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GLP-1 Analogs’ Effects on Regional Adiposity

Glucagon-like peptide 1 (GLP-1) analogs are effective for reducing fat storage in most body depots, according to a review of 45 clinical trials and a meta-analysis of 35 trials. This suggests efficacy of the agents for “combating metabolic, obesity-associated diseases via reductions of key [adipose tissue (AT)] depot volumes,” the authors conclude.

“Data on [total AT (TAT)] are quite convincing and strongly support a consistently moderate-to-large attenuating effect of GLP-1 analog treatment on total body fat content regardless of the study population or intervention specifics,” the authors write. “The biological significance of this endpoint is unclear because it does not reflect adiposity distribution, much like BMI; however, it is less influenced by muscle mass compared to BMI, and it was used here as an introductory proof-of-concept finding confirming an effect of GLP-1 analog treatment on adiposity.

“[Visceral AT (VAT)] is considered to be a major mediator of obesity complications via the promotion of systemic inflammation and pathogenic adipokine secretome. On the other hand, the relationship of [subcutaneous AT (SAT)] with cardiometabolic disease is more controversial, whereas it has been proposed that SAT may even have protective effects, acting as a more inert nutrient overload reservoir. Although GLP-1 analogs appeared to reduce VAT (and to a lesser degree SAT) in our meta-analysis, the effect sizes of the respective analyses are strongly influenced by [certain studies] as well as the liraglutide ≥2.4 mg dose arm of [one study]. [Two] studies suggest a potentially enhanced treatment effect in the context of the polycystic ovary syndrome, particularly regarding VAT, which is of no surprise given the complex endocrine effects of GLP-1 and the endocrine dysregulation accompanying the polycystic ovary syndrome. On the other hand, the striking treatment effects in [one study of] liraglutide 2.4 and 3 mg (the latter is used for obesity treatment) may reflect a dose–response effect. [Another study] included South Asian overweight participants with lower BMI compared to most other studies, suggesting that a larger treatment effect size could be observed in particular ethnic sub-groups or overweight patients with comparatively less obesity burden. Finally, it should be noted that SAT and VAT measures in most studies were performed mainly on abdominal imaging studies. VAT virtually exists in the abdominal viscera; it can also be observed to a lesser extent in the thoracic viscera, thus producing a small source of inaccuracy. Additionally, thoracic and extremity SAT may be underestimated.”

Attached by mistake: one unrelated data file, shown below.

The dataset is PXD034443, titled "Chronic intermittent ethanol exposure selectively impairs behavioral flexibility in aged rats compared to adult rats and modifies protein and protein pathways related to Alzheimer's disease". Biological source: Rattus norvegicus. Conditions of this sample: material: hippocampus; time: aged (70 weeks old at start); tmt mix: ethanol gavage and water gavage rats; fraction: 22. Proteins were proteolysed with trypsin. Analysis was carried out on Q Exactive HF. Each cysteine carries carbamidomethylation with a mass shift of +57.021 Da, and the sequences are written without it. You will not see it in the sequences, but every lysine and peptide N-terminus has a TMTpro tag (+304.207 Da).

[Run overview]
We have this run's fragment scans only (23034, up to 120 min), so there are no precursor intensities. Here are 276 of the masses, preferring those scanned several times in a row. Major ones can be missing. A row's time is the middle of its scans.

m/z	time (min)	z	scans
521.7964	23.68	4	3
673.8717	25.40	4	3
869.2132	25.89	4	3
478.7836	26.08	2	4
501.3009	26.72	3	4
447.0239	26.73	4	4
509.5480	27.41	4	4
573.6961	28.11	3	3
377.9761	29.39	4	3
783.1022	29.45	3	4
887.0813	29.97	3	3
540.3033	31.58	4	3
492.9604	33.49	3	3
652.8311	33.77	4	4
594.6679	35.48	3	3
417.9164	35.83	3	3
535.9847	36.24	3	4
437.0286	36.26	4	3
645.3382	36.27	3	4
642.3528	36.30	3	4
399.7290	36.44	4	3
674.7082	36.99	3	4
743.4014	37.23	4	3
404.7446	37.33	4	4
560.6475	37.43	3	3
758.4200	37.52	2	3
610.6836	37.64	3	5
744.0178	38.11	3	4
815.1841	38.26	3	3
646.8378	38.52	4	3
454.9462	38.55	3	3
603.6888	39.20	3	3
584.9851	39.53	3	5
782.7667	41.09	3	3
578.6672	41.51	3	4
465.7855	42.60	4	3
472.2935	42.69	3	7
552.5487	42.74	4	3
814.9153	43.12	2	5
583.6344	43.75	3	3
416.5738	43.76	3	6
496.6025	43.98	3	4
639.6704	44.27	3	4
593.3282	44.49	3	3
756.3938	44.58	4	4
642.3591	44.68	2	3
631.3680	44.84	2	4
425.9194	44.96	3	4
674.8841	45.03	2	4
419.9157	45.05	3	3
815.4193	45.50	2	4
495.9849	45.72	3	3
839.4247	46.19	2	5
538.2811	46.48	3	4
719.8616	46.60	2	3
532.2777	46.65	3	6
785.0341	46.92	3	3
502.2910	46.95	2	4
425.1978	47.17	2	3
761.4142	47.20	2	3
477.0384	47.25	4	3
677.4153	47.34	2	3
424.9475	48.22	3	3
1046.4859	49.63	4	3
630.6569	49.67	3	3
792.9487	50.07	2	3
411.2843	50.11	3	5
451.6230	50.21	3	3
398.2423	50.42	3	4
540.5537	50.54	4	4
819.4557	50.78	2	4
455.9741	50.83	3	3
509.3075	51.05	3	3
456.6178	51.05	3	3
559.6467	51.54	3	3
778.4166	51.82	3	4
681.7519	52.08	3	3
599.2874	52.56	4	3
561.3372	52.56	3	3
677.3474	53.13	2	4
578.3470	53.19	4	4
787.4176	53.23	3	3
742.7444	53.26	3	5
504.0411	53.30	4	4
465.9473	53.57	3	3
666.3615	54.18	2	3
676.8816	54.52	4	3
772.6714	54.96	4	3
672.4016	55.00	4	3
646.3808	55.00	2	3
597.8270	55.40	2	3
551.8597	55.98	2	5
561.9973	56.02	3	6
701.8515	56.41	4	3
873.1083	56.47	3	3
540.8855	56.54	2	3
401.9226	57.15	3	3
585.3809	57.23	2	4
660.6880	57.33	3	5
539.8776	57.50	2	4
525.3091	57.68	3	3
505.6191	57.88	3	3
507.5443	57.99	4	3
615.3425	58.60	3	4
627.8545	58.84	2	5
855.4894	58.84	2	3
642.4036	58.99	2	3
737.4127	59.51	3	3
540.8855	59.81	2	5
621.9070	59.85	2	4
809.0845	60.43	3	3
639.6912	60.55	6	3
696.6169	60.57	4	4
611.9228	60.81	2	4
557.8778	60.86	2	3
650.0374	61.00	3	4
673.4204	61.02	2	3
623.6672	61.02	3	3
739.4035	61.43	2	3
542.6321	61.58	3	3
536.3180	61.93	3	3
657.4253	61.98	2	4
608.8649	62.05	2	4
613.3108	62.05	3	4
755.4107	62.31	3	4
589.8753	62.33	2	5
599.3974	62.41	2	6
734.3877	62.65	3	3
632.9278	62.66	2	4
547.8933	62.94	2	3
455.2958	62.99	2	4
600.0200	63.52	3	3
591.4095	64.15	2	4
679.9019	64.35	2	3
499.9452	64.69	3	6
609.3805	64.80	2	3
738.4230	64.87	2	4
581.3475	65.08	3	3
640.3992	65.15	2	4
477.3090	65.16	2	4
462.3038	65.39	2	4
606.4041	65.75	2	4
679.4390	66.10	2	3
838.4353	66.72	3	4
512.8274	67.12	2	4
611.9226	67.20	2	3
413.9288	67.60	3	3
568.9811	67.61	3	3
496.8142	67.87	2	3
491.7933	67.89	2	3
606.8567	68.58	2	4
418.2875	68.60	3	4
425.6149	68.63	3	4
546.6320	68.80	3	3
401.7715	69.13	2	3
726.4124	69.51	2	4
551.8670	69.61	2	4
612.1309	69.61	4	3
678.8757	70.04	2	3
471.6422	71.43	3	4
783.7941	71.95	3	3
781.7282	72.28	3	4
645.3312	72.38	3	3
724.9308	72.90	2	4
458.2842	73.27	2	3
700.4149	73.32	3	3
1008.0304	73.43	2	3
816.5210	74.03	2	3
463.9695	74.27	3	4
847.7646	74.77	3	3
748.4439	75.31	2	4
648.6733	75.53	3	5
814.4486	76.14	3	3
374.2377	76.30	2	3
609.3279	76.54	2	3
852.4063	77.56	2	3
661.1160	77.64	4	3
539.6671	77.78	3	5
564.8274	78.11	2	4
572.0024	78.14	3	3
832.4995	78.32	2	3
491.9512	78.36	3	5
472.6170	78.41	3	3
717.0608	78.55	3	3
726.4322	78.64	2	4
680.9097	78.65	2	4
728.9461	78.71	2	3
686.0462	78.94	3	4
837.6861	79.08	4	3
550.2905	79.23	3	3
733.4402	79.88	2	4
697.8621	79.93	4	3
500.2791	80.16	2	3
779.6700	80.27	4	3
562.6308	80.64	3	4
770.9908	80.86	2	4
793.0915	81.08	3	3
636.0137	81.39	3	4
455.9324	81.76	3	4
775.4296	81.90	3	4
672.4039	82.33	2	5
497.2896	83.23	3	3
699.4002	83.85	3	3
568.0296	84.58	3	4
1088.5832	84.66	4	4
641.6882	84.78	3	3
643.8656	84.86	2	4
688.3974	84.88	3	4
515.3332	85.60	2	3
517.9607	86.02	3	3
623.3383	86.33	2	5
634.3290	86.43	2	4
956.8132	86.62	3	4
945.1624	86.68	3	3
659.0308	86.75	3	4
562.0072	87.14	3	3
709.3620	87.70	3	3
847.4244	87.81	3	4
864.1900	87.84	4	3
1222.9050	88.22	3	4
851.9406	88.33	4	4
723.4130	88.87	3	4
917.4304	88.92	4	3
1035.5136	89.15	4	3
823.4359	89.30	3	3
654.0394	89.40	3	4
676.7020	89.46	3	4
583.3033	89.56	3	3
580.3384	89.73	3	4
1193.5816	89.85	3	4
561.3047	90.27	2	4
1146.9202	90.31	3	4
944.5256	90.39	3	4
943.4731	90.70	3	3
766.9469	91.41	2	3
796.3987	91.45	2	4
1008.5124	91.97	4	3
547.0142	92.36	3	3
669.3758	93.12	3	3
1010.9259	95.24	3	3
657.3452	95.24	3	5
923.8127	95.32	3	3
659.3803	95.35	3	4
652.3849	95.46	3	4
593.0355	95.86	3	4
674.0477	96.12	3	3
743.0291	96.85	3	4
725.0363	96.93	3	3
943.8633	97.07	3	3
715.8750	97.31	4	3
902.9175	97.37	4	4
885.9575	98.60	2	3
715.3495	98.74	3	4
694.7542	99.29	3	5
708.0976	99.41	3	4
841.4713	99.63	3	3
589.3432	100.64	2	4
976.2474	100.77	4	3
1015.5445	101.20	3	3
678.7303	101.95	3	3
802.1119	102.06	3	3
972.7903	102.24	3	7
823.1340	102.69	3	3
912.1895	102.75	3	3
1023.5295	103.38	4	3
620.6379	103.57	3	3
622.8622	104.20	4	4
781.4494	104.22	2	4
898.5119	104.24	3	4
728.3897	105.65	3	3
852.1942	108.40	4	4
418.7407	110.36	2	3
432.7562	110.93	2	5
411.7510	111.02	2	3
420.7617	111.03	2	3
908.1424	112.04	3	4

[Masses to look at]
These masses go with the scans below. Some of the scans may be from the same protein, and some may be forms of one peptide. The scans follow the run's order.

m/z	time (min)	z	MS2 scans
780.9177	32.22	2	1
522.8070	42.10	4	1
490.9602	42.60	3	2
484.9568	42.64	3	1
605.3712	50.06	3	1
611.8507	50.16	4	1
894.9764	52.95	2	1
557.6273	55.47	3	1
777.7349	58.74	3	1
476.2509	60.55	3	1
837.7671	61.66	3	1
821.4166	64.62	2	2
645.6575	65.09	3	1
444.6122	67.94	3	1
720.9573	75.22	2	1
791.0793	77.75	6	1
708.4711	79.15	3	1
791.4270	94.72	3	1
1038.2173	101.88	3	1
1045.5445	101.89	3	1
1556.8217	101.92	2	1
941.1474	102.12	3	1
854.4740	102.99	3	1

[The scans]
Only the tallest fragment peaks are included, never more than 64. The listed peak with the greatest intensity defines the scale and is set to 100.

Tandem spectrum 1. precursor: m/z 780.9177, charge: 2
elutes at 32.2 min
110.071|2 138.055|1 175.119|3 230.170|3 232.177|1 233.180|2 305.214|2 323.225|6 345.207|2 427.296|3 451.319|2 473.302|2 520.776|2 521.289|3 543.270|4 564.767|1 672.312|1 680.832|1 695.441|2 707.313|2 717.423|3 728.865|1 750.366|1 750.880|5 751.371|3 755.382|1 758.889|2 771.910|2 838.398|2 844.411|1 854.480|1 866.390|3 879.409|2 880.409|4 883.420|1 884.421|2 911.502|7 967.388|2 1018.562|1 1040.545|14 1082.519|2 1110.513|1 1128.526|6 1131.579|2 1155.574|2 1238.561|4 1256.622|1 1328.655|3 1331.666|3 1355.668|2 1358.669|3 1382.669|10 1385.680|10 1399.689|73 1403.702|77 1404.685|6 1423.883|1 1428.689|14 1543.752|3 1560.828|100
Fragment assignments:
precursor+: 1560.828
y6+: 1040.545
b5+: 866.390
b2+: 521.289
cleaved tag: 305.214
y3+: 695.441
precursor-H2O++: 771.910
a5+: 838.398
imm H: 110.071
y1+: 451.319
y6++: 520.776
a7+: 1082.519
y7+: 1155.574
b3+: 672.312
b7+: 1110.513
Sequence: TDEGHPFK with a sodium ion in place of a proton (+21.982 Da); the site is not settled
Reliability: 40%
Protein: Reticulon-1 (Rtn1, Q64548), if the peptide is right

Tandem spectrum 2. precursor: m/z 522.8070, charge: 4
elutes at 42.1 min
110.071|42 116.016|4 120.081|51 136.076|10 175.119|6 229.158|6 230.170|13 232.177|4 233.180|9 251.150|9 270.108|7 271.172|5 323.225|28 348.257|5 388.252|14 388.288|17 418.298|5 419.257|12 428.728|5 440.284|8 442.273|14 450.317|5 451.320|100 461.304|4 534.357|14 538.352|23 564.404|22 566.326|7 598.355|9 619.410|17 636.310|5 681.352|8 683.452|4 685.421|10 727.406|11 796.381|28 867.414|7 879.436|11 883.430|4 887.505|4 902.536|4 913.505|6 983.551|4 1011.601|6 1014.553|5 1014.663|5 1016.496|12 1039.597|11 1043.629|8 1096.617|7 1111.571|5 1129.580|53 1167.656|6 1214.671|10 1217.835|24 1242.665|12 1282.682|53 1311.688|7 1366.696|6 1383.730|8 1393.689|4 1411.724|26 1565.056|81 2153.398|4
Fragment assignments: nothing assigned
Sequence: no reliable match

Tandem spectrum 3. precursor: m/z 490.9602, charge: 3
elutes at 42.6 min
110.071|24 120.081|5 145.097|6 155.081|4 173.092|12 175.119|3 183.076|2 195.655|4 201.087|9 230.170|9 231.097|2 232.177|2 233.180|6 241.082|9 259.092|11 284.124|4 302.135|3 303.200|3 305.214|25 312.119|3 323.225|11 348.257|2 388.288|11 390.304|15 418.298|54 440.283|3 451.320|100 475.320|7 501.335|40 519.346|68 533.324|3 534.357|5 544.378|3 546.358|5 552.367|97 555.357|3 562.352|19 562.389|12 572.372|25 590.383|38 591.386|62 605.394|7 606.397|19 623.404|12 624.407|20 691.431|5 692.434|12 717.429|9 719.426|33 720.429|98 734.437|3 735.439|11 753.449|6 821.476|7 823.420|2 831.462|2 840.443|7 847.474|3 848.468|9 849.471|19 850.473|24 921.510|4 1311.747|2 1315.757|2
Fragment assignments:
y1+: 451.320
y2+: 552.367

Source: Obesity Reviews